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issue 60, October 2001

Britain's fragile economy

APPARENTLY IMMUNE from events in the rest of the world, the British economy continues to grow. Britain's finance minister, Gordon Brown, is predicting growth of 2.25-2.75% this year. This will surely prove to be wildly optimistic, yet Britain's economy grew faster than any other country in the G7 (the world's seven-richest economies) in the second quarter of this year. Last year, the economy grew 2.9% but the current growth rate is 1.2%.

'Consumer confidence' had been high, with a buoyant housing market, cheap credit and relatively high levels of employment, although the figures mask regional differences and a widening gulf between the haves and have-nots. Capitalist economists deal in balance sheets. But what kind of system uses terms like 'growth' while child poverty averages 32% in England? In the North-East, North-West and Merseyside it is 34%; in Yorkshire 36%; and in the richest city, London, it reaches 43%.

The Scottish economy is a disaster already happening. GDP growth in Scotland was 1.1%. Manufacturing employment has fallen from nearly 400,000 to under 300,000 from 1989-2000, according to the Office for National Statistics (ONS). 'Silicon Glen', which produces 61% of Scotland's exports, has been ravaged by the collapse of the US high-tech sector. When Motorola's Bathgate plant closed 3,100 jobs were lost.

Workers in Wales have been stunned by the loss of 3,000 steelworkers' jobs at Corus and cuts by electronics and automotive companies, with agriculture hit hard by foot-and-mouth. Having lagged behind GDP growth in Britain from 1997-99, that will be repeated from 2001-03.


Overall, the service sector continues to expand while manufacturing industry collapses: the oft-mentioned two-tier economy.

The attacks on the US pushed the Bank of England to cut interest rates, after the US Federal Reserve and European Central Bank (ECB), and along with every other G7 state. Much to the delight of big business, control over interest rates was handed to the Bank of England monetary policy committee (MPC) by New Labour - its first act on coming to power in 1997. The theory behind lowering interest rates is that it would encourage businesses to borrow more money to invest in manufacturing. But companies will only invest if they believe they will see adequate returns from that investment. On the other hand, when recession coincides with high personal indebtedness - as is happening now - people tend to attempt to reduce their debts rather than spend more.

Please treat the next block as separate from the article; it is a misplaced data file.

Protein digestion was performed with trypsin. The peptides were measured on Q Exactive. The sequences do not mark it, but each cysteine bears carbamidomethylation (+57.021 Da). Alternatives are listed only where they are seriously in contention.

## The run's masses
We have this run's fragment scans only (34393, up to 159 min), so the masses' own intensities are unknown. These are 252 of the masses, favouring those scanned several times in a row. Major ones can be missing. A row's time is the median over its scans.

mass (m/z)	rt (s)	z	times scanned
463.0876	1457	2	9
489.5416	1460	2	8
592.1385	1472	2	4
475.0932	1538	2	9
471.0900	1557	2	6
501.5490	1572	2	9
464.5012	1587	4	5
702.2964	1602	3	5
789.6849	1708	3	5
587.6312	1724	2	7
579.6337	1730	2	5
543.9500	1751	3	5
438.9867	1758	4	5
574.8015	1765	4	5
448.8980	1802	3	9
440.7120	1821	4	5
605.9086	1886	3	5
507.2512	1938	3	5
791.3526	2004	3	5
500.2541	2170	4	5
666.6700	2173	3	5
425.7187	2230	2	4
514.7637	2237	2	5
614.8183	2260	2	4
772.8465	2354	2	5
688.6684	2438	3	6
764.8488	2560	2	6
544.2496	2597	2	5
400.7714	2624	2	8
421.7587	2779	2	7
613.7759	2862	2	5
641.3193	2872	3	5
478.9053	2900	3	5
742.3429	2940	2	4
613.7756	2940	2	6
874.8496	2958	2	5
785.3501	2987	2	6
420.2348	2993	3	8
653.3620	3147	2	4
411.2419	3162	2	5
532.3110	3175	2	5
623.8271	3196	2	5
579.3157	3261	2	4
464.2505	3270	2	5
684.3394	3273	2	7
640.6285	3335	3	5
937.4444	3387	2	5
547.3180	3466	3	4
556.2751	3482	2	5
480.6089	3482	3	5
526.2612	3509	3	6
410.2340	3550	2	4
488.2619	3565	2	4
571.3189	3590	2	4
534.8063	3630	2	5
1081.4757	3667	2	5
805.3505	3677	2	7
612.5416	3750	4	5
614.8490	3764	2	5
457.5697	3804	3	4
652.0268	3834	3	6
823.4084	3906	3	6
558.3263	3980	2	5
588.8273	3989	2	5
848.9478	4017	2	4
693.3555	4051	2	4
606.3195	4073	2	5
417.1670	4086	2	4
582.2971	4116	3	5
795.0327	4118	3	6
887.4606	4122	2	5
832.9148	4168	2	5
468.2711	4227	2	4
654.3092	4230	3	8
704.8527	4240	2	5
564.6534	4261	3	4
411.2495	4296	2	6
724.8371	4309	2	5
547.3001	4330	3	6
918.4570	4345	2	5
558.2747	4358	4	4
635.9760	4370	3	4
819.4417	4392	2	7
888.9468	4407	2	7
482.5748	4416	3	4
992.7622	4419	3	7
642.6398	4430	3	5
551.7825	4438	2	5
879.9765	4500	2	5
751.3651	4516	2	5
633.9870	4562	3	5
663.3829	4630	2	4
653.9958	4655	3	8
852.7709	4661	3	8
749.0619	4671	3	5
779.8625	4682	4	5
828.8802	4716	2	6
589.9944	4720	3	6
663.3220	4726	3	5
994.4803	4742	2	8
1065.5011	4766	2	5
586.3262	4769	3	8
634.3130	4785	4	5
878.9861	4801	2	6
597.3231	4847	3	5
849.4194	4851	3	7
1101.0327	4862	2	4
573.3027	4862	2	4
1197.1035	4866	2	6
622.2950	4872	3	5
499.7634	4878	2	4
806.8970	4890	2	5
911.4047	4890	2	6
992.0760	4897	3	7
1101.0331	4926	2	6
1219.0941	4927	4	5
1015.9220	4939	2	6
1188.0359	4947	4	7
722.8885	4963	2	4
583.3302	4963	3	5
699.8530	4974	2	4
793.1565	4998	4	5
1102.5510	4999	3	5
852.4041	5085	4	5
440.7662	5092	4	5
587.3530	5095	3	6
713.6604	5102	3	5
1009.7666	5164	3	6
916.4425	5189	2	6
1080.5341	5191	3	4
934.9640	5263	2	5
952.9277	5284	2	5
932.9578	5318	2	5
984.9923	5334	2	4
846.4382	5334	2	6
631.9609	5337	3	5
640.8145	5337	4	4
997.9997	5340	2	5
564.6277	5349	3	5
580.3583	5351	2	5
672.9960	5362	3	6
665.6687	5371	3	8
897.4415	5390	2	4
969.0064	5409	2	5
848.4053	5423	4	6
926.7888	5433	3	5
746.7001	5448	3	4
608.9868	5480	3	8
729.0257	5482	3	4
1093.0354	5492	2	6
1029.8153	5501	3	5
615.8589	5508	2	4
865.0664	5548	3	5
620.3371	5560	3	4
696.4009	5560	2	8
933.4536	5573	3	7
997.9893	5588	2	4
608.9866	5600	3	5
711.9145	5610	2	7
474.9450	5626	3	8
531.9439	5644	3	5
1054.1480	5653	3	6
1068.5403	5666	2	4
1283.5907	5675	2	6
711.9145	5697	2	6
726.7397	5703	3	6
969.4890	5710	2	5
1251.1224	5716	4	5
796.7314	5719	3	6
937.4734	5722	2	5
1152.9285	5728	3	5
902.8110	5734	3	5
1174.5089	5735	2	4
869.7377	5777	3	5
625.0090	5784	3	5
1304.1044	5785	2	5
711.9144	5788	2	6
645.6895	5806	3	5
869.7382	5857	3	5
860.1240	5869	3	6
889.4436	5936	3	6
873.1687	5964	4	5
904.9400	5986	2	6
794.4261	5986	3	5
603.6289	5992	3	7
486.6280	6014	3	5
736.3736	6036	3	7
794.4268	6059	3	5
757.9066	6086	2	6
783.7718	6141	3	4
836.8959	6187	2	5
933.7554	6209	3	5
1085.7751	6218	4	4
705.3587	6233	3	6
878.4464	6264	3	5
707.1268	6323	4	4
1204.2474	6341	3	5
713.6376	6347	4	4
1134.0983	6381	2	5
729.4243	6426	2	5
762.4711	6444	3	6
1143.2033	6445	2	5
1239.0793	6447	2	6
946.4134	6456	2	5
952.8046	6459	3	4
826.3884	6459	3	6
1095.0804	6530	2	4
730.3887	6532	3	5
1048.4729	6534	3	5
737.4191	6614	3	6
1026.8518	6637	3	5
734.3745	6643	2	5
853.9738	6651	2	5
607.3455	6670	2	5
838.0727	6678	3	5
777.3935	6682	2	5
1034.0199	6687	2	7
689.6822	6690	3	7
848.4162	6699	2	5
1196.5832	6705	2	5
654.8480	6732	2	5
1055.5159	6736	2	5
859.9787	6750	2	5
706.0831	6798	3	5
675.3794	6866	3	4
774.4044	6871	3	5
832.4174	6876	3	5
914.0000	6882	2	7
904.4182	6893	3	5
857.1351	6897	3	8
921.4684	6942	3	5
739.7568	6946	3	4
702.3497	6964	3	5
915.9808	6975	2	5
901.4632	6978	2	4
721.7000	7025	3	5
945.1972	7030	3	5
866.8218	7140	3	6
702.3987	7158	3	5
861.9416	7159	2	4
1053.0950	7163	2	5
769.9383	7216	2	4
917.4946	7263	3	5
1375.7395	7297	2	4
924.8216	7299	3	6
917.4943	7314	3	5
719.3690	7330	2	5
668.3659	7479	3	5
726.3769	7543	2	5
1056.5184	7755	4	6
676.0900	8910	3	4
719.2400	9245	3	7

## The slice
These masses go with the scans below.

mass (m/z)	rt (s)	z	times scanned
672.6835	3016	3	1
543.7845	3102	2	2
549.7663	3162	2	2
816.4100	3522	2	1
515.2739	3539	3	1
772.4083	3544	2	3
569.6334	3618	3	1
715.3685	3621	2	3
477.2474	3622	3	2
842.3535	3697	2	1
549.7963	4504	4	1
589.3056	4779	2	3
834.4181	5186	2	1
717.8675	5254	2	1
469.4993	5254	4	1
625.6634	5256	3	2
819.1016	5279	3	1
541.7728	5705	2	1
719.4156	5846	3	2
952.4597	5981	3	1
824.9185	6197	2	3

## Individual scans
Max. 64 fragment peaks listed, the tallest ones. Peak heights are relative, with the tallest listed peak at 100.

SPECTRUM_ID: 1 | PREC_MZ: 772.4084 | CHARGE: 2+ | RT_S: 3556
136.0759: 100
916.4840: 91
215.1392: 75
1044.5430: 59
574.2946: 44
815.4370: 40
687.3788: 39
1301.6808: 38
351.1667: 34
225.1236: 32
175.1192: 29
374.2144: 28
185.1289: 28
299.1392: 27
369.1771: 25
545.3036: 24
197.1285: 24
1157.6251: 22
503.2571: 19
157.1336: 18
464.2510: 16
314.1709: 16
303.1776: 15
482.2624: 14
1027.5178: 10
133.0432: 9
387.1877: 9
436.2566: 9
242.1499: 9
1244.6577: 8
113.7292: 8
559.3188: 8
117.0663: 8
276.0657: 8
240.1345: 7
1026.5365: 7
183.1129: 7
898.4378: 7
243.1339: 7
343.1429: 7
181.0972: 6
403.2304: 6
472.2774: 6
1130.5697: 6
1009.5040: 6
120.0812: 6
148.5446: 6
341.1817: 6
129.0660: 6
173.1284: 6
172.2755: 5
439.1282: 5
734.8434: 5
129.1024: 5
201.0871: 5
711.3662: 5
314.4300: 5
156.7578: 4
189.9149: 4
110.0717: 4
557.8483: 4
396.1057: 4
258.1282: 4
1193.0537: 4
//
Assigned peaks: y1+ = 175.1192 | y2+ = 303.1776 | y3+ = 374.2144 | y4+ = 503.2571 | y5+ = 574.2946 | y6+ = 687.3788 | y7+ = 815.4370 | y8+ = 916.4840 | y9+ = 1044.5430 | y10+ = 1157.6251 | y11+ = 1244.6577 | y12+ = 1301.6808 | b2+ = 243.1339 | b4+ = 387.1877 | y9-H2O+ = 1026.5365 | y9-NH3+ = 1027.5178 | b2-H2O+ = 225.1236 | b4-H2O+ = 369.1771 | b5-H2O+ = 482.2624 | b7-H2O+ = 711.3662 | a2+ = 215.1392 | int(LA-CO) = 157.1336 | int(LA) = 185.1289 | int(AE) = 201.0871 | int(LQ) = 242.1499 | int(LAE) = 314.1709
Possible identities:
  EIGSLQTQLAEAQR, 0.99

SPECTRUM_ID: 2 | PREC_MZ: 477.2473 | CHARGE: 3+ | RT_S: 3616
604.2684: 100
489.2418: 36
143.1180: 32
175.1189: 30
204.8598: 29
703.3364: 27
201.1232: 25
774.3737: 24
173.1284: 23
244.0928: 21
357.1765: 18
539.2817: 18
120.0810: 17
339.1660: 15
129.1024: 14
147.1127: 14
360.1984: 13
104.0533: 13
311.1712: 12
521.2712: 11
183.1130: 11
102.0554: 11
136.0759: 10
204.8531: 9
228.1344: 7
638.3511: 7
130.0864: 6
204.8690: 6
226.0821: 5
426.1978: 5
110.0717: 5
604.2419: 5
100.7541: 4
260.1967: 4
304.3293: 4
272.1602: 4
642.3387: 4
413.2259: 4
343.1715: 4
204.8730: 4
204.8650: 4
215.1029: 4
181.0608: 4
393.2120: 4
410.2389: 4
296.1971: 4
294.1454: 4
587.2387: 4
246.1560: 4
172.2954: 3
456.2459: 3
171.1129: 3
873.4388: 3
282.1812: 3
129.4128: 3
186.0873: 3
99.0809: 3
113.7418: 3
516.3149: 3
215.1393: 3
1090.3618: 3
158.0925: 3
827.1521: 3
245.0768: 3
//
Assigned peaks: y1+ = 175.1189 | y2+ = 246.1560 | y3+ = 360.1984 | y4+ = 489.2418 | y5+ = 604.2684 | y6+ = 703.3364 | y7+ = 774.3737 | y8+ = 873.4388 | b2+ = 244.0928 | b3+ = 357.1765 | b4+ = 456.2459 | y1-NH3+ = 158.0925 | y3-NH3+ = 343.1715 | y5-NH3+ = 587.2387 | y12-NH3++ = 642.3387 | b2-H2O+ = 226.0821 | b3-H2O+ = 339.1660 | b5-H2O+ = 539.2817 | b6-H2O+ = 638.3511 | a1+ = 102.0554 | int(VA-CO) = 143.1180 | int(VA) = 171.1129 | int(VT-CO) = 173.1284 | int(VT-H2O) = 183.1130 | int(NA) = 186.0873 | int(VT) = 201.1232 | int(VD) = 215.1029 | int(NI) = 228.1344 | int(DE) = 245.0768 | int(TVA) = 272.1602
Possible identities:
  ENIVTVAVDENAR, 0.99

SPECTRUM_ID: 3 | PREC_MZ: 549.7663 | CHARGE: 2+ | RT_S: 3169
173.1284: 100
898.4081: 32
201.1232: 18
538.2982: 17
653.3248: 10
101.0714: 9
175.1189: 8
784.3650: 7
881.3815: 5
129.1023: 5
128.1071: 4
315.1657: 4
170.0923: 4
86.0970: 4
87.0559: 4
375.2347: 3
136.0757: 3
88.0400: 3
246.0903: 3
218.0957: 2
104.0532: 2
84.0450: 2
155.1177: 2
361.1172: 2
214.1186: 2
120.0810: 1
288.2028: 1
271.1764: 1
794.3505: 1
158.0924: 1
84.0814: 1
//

The most fundamental point to make about the British economy is that its effects on the world are not decisive. Although it is the fourth- or fifth-largest economy, it is far behind the top three - the US, Japan and Germany. Britain is, however, a leading international finance centre. Representatives of the British ruling class sit at the top table at international meetings for historical reasons - Britain was a world power a long time ago and the legacy of that experience is limited political influence.

It is the world economy which influences Britain. At present, the world is heading for recession - for reasons we have detailed in previous issues of this magazine - dubbed a 'synchronised sinking' by The Economist magazine.


Concerted attempts to reboot the world economy on the back of a 'patriotic rebound' after 11 September have so far failed to lift the all-pervasive gloom. Larry Kramer of CBS Marketwatch wrote: "Buy stocks. Support every company you believe in. It's as close as you can get to feeling like you are pulling the trigger against our enemies". But the Financial Times article went on to ask: "Should British investors stand shoulder-to-shoulder with their American cousins in a show of patriotic force? Unless they want to fritter their assets away, analysts confess the answer must be 'no'." In the same issue, Martin Wolf confirmed: "In cutting interest rates by 0.5 percentage points on Monday, the Federal Reserve and the European Central Bank gave well-timed support to the global economy. Unfortunately, they are fighting to rescue a world economy already in recession. After the assault, the probability is of a still longer and deeper slowdown". (19 September)